As I'm reading the Programming F# book, I found the example code snippet on page 195 as follows:
type ContinuationStep<'a> = | Finished | Step of 'a * (unit -> ContinuationStep<'a>) let iter f binTree = let rec linearize binTree cont = match binTree with | Empty -> cont() | Node(x, l, r) -> Step(x, (fun () -> linearize l (fun() -> linearize r cont))) let steps = linearize binTree (fun () -> Finished) let rec processSteps step = match step with | Finished -> () | Step(x, getNext) -> f x processSteps (getNext()) processSteps steps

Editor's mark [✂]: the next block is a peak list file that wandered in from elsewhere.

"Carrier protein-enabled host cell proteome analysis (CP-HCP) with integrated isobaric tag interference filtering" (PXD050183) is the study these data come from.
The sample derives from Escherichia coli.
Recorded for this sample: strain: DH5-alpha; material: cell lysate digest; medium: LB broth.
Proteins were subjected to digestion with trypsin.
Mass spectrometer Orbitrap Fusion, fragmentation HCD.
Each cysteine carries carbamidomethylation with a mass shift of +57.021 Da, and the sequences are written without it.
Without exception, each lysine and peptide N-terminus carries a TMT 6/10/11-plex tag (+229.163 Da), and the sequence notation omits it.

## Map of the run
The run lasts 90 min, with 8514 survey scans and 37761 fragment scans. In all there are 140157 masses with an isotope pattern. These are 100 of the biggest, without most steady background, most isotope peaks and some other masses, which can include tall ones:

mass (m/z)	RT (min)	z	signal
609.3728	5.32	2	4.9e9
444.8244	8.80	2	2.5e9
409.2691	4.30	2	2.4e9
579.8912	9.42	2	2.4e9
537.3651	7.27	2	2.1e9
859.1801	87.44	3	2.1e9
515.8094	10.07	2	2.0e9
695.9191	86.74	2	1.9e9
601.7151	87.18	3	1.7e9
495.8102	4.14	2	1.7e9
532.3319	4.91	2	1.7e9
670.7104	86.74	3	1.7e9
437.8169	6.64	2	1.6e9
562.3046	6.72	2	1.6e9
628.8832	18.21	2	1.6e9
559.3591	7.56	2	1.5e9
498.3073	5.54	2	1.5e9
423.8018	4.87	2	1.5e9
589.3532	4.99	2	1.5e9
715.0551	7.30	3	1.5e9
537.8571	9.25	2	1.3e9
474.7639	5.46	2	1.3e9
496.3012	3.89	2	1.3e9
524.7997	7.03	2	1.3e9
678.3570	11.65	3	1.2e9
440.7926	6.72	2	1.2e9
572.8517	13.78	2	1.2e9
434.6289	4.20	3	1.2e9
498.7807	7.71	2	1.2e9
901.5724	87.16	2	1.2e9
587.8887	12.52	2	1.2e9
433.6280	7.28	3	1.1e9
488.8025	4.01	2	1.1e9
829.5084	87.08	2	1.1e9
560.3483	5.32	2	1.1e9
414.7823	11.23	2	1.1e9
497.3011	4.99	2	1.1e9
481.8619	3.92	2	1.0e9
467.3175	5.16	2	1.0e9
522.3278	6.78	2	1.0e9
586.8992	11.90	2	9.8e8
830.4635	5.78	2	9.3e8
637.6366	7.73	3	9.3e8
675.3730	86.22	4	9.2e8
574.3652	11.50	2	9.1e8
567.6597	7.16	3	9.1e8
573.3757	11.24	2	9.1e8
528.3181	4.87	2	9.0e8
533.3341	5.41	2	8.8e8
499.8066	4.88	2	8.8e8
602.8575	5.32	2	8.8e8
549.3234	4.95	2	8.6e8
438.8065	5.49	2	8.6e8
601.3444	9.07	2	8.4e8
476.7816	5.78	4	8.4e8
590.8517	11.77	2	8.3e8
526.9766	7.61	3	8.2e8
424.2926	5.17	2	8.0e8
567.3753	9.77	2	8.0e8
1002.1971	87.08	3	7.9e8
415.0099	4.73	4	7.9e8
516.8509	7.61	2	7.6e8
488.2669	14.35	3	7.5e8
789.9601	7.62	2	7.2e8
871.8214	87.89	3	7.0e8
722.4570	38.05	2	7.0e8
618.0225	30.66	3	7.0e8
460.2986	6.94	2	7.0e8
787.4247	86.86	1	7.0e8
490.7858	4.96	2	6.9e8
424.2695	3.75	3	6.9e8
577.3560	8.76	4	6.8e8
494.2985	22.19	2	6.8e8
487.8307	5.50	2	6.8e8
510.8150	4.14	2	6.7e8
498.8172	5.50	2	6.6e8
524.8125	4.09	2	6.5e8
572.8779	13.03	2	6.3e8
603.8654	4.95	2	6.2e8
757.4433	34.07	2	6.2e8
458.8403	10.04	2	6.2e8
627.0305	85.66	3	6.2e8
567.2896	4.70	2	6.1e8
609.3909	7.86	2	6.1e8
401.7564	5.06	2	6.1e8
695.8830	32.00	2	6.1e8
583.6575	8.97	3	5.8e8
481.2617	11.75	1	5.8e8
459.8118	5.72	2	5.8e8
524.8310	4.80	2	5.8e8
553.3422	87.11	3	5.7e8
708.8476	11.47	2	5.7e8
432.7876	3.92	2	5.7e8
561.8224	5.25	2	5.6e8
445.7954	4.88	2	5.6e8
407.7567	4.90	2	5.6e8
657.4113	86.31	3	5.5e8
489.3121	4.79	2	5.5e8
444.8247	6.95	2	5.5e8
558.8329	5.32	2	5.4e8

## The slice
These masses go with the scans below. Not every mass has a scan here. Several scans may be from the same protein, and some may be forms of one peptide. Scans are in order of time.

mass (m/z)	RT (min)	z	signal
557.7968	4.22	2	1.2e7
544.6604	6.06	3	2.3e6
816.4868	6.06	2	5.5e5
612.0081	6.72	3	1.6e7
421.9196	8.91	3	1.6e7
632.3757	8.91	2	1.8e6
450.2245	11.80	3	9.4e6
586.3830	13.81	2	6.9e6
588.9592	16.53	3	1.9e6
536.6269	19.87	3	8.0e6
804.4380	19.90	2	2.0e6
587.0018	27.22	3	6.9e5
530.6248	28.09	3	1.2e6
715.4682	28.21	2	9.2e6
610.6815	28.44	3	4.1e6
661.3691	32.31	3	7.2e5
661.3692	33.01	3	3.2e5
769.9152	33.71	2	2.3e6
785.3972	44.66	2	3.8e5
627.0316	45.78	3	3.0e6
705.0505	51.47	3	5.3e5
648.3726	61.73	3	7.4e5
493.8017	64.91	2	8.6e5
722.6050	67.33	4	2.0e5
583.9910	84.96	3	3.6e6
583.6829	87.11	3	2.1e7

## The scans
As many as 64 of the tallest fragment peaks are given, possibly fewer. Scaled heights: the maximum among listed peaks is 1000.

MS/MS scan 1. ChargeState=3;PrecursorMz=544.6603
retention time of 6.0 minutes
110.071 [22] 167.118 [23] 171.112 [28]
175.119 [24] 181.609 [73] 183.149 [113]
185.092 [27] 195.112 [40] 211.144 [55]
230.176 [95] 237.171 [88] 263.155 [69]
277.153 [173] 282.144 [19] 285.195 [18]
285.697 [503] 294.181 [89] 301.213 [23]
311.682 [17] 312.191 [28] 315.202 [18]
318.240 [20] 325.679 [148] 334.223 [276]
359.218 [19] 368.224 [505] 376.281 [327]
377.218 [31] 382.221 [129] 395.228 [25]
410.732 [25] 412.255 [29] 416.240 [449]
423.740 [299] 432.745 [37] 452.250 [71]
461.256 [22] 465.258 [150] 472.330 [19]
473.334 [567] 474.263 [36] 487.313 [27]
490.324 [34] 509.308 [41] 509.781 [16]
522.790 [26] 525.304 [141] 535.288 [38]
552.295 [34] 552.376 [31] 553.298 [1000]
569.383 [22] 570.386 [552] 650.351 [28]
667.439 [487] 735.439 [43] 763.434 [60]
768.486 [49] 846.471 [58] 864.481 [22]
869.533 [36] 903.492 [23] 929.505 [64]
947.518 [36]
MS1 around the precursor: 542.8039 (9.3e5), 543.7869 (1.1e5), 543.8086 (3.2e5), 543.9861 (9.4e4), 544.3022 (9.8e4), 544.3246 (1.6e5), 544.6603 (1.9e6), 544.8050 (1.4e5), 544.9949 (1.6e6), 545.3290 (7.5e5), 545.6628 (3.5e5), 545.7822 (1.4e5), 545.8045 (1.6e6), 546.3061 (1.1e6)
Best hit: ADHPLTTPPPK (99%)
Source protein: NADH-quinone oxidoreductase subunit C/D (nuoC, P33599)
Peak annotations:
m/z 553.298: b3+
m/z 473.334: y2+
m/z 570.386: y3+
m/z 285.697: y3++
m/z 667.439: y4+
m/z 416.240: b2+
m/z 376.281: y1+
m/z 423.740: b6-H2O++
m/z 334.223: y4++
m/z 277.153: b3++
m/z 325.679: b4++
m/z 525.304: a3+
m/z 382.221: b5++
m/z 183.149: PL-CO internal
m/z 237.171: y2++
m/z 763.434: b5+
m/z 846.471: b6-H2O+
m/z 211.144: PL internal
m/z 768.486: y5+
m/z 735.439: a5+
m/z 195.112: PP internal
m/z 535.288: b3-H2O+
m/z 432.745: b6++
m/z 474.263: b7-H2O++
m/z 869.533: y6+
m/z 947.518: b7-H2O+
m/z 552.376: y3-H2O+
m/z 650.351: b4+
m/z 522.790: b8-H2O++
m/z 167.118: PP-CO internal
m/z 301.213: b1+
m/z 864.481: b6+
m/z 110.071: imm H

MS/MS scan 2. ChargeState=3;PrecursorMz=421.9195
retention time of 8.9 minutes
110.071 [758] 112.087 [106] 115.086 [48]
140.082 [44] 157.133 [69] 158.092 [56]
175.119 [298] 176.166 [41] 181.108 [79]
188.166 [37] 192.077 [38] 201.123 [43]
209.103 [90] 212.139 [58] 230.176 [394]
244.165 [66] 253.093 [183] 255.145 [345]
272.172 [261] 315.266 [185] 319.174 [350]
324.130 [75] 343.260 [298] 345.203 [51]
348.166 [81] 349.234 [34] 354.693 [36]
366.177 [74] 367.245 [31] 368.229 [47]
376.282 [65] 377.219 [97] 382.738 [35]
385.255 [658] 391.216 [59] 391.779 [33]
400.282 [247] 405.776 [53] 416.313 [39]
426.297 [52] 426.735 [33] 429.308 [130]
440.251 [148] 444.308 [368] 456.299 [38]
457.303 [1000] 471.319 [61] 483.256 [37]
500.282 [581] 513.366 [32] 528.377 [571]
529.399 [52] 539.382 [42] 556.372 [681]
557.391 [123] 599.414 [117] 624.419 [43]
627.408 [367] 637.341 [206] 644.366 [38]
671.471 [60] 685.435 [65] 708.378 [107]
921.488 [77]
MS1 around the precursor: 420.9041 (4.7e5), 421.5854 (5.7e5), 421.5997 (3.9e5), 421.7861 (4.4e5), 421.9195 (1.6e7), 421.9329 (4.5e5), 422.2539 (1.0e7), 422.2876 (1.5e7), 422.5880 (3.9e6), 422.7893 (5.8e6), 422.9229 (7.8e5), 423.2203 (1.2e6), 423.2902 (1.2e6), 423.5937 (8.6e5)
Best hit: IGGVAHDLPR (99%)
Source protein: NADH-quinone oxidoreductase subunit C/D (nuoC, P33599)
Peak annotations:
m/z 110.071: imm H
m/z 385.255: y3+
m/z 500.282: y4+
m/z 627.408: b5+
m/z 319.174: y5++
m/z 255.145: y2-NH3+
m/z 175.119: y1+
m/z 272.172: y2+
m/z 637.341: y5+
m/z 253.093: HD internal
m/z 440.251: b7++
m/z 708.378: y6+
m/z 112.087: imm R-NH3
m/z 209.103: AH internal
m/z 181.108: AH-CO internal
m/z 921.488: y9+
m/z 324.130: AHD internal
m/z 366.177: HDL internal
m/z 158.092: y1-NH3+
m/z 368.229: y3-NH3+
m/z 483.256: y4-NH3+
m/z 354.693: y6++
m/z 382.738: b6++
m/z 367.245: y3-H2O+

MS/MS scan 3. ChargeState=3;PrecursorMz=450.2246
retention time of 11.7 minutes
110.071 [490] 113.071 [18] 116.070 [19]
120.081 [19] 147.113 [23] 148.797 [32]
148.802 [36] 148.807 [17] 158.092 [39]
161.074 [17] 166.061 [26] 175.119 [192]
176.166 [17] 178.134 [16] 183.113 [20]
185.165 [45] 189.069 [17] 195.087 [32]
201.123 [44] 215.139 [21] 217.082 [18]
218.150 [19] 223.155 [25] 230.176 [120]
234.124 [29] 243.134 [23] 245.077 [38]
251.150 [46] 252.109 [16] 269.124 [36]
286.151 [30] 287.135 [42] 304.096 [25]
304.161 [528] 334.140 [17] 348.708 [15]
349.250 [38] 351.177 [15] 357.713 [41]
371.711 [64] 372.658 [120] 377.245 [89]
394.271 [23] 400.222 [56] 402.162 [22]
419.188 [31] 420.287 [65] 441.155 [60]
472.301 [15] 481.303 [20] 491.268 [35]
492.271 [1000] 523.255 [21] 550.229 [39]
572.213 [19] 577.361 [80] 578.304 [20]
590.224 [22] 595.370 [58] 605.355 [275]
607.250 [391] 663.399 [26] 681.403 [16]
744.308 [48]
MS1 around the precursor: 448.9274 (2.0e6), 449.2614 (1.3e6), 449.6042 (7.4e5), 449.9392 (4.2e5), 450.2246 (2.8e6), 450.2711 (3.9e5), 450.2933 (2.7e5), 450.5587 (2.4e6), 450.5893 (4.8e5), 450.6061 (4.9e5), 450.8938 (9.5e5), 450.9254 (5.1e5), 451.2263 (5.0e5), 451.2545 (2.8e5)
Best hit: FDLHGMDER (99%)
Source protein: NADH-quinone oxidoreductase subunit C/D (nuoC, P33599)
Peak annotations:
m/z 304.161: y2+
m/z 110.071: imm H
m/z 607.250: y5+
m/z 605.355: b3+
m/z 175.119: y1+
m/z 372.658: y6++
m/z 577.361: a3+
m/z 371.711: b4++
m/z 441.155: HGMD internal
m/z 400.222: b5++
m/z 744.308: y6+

By using continuation, the binary recursion of traversing a binary has been transformed to tail-recursive function
processSteps. My question is that the other function,
linearize seems to be non-tail-recursive. Does that mean we are not able to transform a binary-recursion to a tail-recursion completely even using continuation?